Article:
This Saturday we had planned to do practical rifle / shotgun with one group on Saturday morning and the Saturday afternoon group.
We generally use the two long ranges for training, one is called the ‘270’ range, the other the ‘rifle’ range. A month ago the guys who set up for the IPSC trophy shoot asked if they could use the 270 range this weekend and give me on of the other (shallower but wider) ranges in return. As I would be working with the non-rifle / shotgun people I agreed.
However, Friday afternoon around 3pm the Chief Instructor gets a call telling him that we can not use the rifle range this Saturday as some range works were being done!
This caused us to re-evaluate what we were going to do, as it really is not worth doing rifle / shotgun if we can’t use either the 270 or the rifle range. So we ended up with two sets of plans for Saturday – depending on what the TRUE situation was up at the range.
Normally for a trophy shoot the guys come up on Friday or early on Saturday to set up. When we got there the bulldozer was running around the rifle range, but nothing set up or happening on any of the other ranges.
We decided therefore to go with the original plans and use the 270 range for the rifle / shotgun training and I used one of the wider / shallower range for my group.
We were expecting 6 people for the rifle / shotgun – of which 5 turned up. We discovered the other one had been deployed to Papua New Guinea so we sort of understood his non-appearance.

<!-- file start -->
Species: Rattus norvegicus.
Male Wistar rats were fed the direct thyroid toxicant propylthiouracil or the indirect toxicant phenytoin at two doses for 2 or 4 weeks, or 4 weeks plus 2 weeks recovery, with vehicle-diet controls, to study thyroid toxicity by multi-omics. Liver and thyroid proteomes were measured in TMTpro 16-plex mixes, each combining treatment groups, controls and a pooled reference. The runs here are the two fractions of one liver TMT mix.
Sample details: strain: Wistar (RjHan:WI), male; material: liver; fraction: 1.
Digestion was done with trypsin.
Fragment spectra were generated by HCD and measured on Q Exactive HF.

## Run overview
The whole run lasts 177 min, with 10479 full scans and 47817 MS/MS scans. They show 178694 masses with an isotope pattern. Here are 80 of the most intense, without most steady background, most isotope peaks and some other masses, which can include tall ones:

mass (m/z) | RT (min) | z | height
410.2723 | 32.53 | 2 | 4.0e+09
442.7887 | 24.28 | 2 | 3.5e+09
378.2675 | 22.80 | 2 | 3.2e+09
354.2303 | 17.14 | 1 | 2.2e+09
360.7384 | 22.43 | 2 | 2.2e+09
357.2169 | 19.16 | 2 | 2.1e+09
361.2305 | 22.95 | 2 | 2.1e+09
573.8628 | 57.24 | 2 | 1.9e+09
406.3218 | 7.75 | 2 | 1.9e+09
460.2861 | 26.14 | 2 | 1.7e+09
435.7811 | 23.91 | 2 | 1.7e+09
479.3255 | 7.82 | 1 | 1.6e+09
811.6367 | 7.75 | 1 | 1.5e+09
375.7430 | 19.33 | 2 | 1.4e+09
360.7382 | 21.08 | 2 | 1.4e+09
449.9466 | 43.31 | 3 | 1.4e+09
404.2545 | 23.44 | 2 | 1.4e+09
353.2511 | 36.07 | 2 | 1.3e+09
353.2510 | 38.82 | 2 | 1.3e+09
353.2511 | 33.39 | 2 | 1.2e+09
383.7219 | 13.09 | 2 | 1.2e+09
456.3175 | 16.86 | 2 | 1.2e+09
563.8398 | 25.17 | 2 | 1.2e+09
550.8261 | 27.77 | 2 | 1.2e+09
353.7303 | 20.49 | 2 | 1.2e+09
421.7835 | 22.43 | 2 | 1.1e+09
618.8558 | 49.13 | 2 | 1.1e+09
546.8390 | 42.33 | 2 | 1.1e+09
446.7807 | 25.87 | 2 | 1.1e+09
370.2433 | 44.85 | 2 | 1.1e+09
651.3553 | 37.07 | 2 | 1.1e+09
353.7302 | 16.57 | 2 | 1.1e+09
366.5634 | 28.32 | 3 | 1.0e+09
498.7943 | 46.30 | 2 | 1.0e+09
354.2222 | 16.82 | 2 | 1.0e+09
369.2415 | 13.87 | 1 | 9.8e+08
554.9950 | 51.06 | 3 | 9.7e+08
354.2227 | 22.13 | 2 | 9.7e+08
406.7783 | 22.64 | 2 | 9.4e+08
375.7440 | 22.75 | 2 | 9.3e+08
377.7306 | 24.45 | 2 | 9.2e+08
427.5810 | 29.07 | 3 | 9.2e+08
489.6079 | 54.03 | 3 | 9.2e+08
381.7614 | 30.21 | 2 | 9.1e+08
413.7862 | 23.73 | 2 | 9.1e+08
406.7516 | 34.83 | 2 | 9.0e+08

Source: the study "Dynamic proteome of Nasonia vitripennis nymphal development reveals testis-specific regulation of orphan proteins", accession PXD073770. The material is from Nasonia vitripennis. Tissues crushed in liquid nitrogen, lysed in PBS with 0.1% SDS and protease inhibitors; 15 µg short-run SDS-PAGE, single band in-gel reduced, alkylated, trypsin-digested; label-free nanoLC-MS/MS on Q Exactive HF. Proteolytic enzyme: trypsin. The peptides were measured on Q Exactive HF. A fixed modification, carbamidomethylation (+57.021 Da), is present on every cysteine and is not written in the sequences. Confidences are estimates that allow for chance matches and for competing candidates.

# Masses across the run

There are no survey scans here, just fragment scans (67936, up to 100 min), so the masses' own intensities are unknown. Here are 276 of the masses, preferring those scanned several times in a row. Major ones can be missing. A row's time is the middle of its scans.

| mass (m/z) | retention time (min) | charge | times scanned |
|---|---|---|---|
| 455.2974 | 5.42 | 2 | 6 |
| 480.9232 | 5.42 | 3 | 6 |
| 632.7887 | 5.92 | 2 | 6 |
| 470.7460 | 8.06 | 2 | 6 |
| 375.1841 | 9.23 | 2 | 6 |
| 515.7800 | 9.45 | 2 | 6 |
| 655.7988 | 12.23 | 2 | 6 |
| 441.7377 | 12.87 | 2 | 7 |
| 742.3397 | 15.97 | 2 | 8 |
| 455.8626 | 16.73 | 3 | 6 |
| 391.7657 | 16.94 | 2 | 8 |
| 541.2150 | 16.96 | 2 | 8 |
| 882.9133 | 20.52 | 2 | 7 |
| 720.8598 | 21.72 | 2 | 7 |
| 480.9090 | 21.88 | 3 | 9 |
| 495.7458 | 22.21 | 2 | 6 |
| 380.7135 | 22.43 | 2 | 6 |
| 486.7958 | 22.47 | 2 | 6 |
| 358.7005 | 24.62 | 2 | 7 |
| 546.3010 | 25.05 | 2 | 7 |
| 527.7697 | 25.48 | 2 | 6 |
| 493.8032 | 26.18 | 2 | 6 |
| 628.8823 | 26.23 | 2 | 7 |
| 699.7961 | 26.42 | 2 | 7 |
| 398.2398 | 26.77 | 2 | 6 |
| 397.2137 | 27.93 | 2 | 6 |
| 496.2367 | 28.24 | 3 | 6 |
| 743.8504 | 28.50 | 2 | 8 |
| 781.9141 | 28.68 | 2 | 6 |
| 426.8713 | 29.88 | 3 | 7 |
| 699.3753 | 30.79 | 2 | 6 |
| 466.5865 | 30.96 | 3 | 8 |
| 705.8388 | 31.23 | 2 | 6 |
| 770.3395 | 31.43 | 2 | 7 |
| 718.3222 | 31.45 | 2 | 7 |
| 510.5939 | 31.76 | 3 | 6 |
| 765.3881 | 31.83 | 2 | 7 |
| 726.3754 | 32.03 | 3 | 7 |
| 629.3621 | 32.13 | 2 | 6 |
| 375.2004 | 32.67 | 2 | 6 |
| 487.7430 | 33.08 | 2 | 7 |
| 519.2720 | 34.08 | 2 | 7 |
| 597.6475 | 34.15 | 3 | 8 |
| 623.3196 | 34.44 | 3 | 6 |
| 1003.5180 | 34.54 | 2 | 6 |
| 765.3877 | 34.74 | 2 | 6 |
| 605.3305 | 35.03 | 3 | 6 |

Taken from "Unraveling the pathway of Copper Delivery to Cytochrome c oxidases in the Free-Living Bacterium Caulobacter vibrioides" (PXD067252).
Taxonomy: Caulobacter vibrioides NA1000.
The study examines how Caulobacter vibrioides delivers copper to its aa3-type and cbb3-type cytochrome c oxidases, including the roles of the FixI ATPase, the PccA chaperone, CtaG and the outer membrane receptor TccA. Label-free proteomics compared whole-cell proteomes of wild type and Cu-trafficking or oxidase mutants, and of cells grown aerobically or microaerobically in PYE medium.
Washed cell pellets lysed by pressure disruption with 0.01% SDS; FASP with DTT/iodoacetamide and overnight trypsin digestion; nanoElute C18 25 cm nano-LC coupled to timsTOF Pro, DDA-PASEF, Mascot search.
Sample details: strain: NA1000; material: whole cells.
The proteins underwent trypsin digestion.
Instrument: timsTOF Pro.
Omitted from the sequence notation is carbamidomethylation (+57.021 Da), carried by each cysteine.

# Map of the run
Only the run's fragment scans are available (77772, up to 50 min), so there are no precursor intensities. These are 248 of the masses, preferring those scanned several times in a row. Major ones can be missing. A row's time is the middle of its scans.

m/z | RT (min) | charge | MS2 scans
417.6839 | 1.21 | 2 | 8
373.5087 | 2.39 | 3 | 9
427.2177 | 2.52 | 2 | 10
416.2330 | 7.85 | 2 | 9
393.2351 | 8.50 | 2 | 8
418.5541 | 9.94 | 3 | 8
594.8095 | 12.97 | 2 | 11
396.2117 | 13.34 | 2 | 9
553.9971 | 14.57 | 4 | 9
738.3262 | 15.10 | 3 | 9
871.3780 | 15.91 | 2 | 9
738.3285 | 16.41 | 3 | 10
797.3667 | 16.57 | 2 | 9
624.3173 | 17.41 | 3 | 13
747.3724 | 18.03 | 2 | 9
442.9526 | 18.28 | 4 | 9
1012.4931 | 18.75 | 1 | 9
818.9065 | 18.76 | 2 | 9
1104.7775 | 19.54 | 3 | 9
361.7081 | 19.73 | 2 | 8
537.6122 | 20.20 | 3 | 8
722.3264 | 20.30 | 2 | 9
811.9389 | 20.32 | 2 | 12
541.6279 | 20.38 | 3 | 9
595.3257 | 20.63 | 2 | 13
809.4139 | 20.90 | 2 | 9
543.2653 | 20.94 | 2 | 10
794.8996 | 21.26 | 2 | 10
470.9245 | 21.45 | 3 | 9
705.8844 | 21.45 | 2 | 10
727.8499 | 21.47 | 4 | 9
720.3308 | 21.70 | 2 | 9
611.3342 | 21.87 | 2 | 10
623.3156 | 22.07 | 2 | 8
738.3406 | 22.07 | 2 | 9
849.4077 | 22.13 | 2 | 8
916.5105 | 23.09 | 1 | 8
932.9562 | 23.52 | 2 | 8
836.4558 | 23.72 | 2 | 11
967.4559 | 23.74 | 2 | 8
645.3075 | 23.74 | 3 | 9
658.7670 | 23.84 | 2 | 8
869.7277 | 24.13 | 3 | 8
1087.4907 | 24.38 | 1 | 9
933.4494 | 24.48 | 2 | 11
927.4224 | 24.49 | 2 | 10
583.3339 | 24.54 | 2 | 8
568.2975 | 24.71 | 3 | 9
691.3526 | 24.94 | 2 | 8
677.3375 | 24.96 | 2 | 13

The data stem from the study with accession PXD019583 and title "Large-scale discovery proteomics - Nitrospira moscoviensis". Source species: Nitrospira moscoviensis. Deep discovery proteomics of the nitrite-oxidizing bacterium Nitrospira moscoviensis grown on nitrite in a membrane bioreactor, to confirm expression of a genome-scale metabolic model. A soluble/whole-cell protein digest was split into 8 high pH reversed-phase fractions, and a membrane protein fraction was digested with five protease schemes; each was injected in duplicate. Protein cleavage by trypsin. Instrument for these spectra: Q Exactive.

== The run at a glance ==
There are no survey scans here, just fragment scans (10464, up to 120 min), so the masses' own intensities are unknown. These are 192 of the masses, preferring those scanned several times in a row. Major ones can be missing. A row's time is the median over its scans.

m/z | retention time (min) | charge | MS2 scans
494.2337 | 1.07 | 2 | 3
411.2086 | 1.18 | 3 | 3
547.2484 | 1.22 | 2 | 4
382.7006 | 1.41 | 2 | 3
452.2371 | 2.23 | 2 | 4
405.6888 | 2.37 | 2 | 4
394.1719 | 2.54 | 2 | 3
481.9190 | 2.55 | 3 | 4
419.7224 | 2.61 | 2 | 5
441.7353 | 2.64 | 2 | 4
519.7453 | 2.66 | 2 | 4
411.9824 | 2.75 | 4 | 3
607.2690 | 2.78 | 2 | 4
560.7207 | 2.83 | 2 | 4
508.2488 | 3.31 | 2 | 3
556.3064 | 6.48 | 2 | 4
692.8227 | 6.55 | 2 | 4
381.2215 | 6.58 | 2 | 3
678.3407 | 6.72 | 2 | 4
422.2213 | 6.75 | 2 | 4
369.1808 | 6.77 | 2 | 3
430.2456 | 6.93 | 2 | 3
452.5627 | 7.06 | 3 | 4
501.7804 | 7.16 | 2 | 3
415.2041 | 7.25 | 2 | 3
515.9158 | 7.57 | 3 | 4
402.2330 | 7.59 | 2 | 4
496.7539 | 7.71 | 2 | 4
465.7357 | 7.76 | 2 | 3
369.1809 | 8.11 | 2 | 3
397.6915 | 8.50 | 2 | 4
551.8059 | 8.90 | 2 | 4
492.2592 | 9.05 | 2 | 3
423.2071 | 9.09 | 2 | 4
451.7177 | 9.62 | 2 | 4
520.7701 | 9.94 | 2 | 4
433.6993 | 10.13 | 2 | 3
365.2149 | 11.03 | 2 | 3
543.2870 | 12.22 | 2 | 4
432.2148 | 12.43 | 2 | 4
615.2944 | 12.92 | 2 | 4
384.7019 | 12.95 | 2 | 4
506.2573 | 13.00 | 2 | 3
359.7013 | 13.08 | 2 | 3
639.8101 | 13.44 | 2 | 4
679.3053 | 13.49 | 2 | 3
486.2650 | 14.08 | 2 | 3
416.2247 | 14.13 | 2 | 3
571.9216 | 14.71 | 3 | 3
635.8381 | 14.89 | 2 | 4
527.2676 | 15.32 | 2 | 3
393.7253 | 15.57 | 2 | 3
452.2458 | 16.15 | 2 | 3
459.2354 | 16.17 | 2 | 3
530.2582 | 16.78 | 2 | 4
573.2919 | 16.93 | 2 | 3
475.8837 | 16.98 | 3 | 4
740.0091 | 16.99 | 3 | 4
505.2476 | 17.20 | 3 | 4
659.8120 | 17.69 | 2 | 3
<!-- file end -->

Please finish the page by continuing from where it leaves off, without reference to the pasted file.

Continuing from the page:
I was expecting 9 in my group, of which 7 turned up. Most of my group have been shooting for 7 or more weeks and were really getting the hang of gun handling and safety. So I decided that I would make things interesting for them this week. The Chief Instructor made me up 100 dummy rounds so that I could force stoppages.
So after doing a few ‘wake up” standard exercises I asked them to empty two mags for me and take out 10 rounds. I gave them 10 dummy rounds and got them to mix up the rounds and load the mags. We then had a chat about stoppages and jams, how they can happen and what you need to do in each case. I then took the loaded mags off them, mixed them up and distributed them.
We then went to the firing line to practice the ‘bash, rack, bang’ method of stoppage clearance. It was a lot of fun. By about the third stoppage they were remembering to take their fingers off the trigger when they cleared them. We ended up doing the whole process three times with different (loaded / unloaded) start positions.